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Challenges to the Immigration Compromise Legislation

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No one is happy with the proposed immigration reform compromise legislation. The right believes it’s amnesty and the left believes it weakens principles of family reunification and will create a permanent underclass of workers.

Nothing will happen before Memorial Day, and the real debate over the future of the 12 million undocumented residents among us, has been postponed to June.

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What can you do in the meantime to get up to speed? Read the bill. It’s 326 pages and available Advertisement

The amendments to the compromise will start flying shortly. So the way to look at the bill now is as a first draft. The final product may look nothing like the bill introduced last week. We may get a case of too many cooks spoiling the broth.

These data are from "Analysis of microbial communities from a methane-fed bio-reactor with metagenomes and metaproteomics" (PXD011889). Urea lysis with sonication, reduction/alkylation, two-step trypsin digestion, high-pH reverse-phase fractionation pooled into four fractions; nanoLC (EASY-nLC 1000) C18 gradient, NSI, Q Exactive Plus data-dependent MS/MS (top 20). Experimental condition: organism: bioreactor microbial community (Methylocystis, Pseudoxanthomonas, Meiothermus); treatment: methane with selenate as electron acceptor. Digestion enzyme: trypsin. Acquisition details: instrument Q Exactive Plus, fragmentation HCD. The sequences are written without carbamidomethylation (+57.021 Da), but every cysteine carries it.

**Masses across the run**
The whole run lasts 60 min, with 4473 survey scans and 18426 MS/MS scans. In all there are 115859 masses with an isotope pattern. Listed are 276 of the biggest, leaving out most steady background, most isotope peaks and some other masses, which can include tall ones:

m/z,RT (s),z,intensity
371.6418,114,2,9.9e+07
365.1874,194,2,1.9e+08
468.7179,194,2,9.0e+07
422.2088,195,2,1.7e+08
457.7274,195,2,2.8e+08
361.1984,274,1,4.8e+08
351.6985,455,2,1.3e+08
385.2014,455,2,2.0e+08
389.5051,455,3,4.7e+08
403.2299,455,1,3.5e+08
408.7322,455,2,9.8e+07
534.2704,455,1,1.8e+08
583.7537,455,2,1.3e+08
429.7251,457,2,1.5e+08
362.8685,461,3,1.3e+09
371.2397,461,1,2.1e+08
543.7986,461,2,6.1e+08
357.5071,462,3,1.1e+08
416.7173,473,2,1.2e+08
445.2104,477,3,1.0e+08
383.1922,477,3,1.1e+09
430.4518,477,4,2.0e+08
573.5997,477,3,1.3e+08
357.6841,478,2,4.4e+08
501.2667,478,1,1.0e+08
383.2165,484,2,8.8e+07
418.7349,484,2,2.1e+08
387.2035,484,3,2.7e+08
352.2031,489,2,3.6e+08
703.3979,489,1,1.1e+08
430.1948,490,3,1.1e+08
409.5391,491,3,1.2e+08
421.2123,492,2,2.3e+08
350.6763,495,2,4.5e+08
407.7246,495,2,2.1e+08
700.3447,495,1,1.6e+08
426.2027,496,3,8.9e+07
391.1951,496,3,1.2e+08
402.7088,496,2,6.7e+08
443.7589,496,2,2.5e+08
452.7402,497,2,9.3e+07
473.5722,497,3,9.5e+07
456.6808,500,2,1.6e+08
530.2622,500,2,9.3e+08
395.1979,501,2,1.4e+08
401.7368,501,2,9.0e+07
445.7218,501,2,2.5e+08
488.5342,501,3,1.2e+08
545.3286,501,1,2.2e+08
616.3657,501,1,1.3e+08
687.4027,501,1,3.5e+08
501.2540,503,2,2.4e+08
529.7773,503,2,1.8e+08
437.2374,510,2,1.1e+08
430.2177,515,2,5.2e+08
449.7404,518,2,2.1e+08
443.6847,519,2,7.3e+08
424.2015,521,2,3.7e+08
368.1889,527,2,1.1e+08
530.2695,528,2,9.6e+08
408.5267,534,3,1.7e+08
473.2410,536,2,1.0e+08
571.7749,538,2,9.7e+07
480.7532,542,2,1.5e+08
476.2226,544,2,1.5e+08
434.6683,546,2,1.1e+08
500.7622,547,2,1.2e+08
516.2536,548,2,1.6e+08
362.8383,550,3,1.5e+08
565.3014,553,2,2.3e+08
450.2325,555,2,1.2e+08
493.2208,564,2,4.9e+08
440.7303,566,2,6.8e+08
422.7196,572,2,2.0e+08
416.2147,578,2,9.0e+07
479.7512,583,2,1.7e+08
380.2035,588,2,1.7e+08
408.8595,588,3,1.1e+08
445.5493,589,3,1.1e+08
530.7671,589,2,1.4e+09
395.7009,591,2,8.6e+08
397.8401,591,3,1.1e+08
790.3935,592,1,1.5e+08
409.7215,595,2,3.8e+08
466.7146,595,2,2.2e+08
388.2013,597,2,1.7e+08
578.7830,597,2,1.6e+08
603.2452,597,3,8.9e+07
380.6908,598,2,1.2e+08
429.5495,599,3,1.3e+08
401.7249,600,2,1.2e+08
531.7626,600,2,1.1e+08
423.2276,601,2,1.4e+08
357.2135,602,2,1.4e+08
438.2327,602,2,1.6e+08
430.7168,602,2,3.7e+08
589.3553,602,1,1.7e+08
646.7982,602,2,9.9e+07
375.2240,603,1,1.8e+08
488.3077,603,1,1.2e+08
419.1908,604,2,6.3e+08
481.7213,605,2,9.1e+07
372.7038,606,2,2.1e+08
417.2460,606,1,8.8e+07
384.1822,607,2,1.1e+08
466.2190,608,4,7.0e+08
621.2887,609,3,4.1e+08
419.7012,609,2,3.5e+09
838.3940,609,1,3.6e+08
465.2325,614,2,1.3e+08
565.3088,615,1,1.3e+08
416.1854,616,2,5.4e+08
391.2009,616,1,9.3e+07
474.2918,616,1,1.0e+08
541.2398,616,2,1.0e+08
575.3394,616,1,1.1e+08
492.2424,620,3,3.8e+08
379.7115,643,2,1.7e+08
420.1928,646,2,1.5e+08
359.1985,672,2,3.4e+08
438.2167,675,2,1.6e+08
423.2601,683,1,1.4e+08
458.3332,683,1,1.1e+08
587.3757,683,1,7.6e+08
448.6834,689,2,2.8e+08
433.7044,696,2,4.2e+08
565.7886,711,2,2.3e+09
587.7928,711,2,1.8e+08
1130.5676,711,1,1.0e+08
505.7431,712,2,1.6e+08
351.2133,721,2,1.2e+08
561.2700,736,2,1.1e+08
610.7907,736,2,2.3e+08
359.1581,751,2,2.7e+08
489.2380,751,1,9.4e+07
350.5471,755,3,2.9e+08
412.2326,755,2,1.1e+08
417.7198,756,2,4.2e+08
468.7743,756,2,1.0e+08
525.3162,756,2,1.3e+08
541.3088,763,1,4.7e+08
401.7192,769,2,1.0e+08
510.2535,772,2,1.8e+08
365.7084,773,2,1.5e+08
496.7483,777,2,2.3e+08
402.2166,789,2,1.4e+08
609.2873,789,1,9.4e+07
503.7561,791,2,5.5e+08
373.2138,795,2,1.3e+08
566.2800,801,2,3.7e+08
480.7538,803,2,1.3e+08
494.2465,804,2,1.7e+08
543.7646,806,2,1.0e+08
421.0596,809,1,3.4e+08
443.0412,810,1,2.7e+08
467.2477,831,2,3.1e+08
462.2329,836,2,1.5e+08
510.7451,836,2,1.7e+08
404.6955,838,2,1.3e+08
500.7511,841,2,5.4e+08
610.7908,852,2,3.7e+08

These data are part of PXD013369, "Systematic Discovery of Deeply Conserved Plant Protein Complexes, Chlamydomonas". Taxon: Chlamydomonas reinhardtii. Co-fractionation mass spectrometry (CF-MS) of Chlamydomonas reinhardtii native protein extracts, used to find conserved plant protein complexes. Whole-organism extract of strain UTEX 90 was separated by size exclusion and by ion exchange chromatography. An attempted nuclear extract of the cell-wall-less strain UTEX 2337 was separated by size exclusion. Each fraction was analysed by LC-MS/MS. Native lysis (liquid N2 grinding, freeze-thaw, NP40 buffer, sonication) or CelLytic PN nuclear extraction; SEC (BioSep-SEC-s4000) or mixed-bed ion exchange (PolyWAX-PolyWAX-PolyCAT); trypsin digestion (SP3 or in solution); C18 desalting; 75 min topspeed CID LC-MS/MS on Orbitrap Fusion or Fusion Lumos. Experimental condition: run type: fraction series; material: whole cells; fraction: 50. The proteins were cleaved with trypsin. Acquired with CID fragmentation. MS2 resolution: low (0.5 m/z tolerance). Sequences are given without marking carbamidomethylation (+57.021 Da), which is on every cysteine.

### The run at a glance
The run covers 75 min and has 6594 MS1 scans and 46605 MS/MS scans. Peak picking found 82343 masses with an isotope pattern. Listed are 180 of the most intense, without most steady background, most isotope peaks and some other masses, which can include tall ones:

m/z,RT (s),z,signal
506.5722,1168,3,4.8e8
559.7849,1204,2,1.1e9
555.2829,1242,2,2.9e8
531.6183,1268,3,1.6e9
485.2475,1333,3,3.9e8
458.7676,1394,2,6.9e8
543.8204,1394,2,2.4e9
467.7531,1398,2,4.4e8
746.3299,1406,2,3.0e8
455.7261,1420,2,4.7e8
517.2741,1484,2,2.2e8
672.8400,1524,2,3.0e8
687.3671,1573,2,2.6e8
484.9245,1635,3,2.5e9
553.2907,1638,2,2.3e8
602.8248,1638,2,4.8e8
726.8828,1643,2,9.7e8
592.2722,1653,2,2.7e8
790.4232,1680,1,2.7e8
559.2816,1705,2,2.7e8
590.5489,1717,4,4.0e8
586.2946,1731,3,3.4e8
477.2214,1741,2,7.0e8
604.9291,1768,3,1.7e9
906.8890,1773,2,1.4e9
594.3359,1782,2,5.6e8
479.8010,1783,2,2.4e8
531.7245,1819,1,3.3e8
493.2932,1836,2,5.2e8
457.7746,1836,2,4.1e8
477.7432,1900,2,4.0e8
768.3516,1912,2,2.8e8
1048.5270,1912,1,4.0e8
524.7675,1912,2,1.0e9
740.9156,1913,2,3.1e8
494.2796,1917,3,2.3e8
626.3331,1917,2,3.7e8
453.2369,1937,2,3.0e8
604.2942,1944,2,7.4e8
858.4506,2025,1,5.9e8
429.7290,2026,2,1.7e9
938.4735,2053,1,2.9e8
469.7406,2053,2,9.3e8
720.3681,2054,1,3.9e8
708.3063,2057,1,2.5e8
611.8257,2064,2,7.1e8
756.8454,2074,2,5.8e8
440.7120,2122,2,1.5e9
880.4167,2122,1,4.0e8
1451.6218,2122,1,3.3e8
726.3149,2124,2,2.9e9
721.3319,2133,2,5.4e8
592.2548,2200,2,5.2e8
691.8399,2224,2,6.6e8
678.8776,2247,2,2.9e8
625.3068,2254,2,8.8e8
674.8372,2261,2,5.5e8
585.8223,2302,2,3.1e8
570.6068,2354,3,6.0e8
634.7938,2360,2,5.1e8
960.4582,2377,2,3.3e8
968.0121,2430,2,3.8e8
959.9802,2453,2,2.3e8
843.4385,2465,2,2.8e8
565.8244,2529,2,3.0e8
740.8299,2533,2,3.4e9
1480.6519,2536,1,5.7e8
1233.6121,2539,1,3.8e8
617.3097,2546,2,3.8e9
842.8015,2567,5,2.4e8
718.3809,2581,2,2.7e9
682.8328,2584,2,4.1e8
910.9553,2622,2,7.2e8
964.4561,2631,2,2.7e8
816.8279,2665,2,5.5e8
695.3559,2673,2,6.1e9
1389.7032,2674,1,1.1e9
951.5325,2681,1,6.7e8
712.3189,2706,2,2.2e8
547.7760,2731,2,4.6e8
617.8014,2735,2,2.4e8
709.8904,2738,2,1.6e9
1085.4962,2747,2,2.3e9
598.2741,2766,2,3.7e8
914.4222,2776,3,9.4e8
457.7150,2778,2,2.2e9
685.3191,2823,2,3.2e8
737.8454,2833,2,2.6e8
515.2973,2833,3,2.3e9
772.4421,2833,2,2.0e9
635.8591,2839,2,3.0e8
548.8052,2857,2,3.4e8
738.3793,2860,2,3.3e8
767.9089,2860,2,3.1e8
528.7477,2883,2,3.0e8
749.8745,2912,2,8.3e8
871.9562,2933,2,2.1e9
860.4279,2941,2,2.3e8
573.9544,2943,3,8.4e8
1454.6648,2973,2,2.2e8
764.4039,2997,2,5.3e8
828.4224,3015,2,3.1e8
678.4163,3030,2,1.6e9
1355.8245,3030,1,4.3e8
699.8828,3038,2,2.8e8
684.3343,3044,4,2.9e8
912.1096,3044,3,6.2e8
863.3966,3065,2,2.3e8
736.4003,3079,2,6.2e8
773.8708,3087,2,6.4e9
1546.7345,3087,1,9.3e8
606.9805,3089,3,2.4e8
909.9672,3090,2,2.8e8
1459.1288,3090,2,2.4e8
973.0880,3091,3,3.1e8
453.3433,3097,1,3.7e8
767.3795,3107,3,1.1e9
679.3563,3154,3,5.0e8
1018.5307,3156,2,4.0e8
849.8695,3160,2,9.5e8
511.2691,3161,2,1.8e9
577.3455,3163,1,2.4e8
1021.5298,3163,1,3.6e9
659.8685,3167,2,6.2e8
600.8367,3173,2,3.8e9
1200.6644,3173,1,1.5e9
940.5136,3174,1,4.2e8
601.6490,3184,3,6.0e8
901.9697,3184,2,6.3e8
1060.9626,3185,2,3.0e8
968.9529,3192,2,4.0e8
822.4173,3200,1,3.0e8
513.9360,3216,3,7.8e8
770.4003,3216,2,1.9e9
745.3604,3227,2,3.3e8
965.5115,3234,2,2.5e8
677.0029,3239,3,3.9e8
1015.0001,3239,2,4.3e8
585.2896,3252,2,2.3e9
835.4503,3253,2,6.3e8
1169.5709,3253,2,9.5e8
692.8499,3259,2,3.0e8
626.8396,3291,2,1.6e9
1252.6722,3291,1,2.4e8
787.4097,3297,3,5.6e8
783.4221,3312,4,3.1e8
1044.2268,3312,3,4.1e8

The country wants immigration reform, so neither side is likely to scuttle the whole deal and risk being held accountable by the voters in 2008.

Many Coloradans came to the U.S. decades ago or in the 19th century. Think of how your families got here. Tell us their story in the comments. Did they have visas? Or did they just come? After they arrived, were they allowed to bring in their family members? Did our country assimilate them? Did they find jobs and access to education?

If you’re not sure of the answers, check with your older family members and the Ellis Island Data base.

In a future post, I’ll write about how my great-great grandfather got to the U.S. in the 1870’s or 80’s from Russia where he was a lobster fisherman near the Black Sea. I was only eight when he died, and I didn’t have time to ask him if he came here legally or not. I do know that he escaped religious persecution and that his wife and five children came later in separate crossings.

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I think we need to humanize the plight of the immigrants and by telling their stories, we will have a greater appreciation of who they are and their values, and hopefully discover, they are not much different than us.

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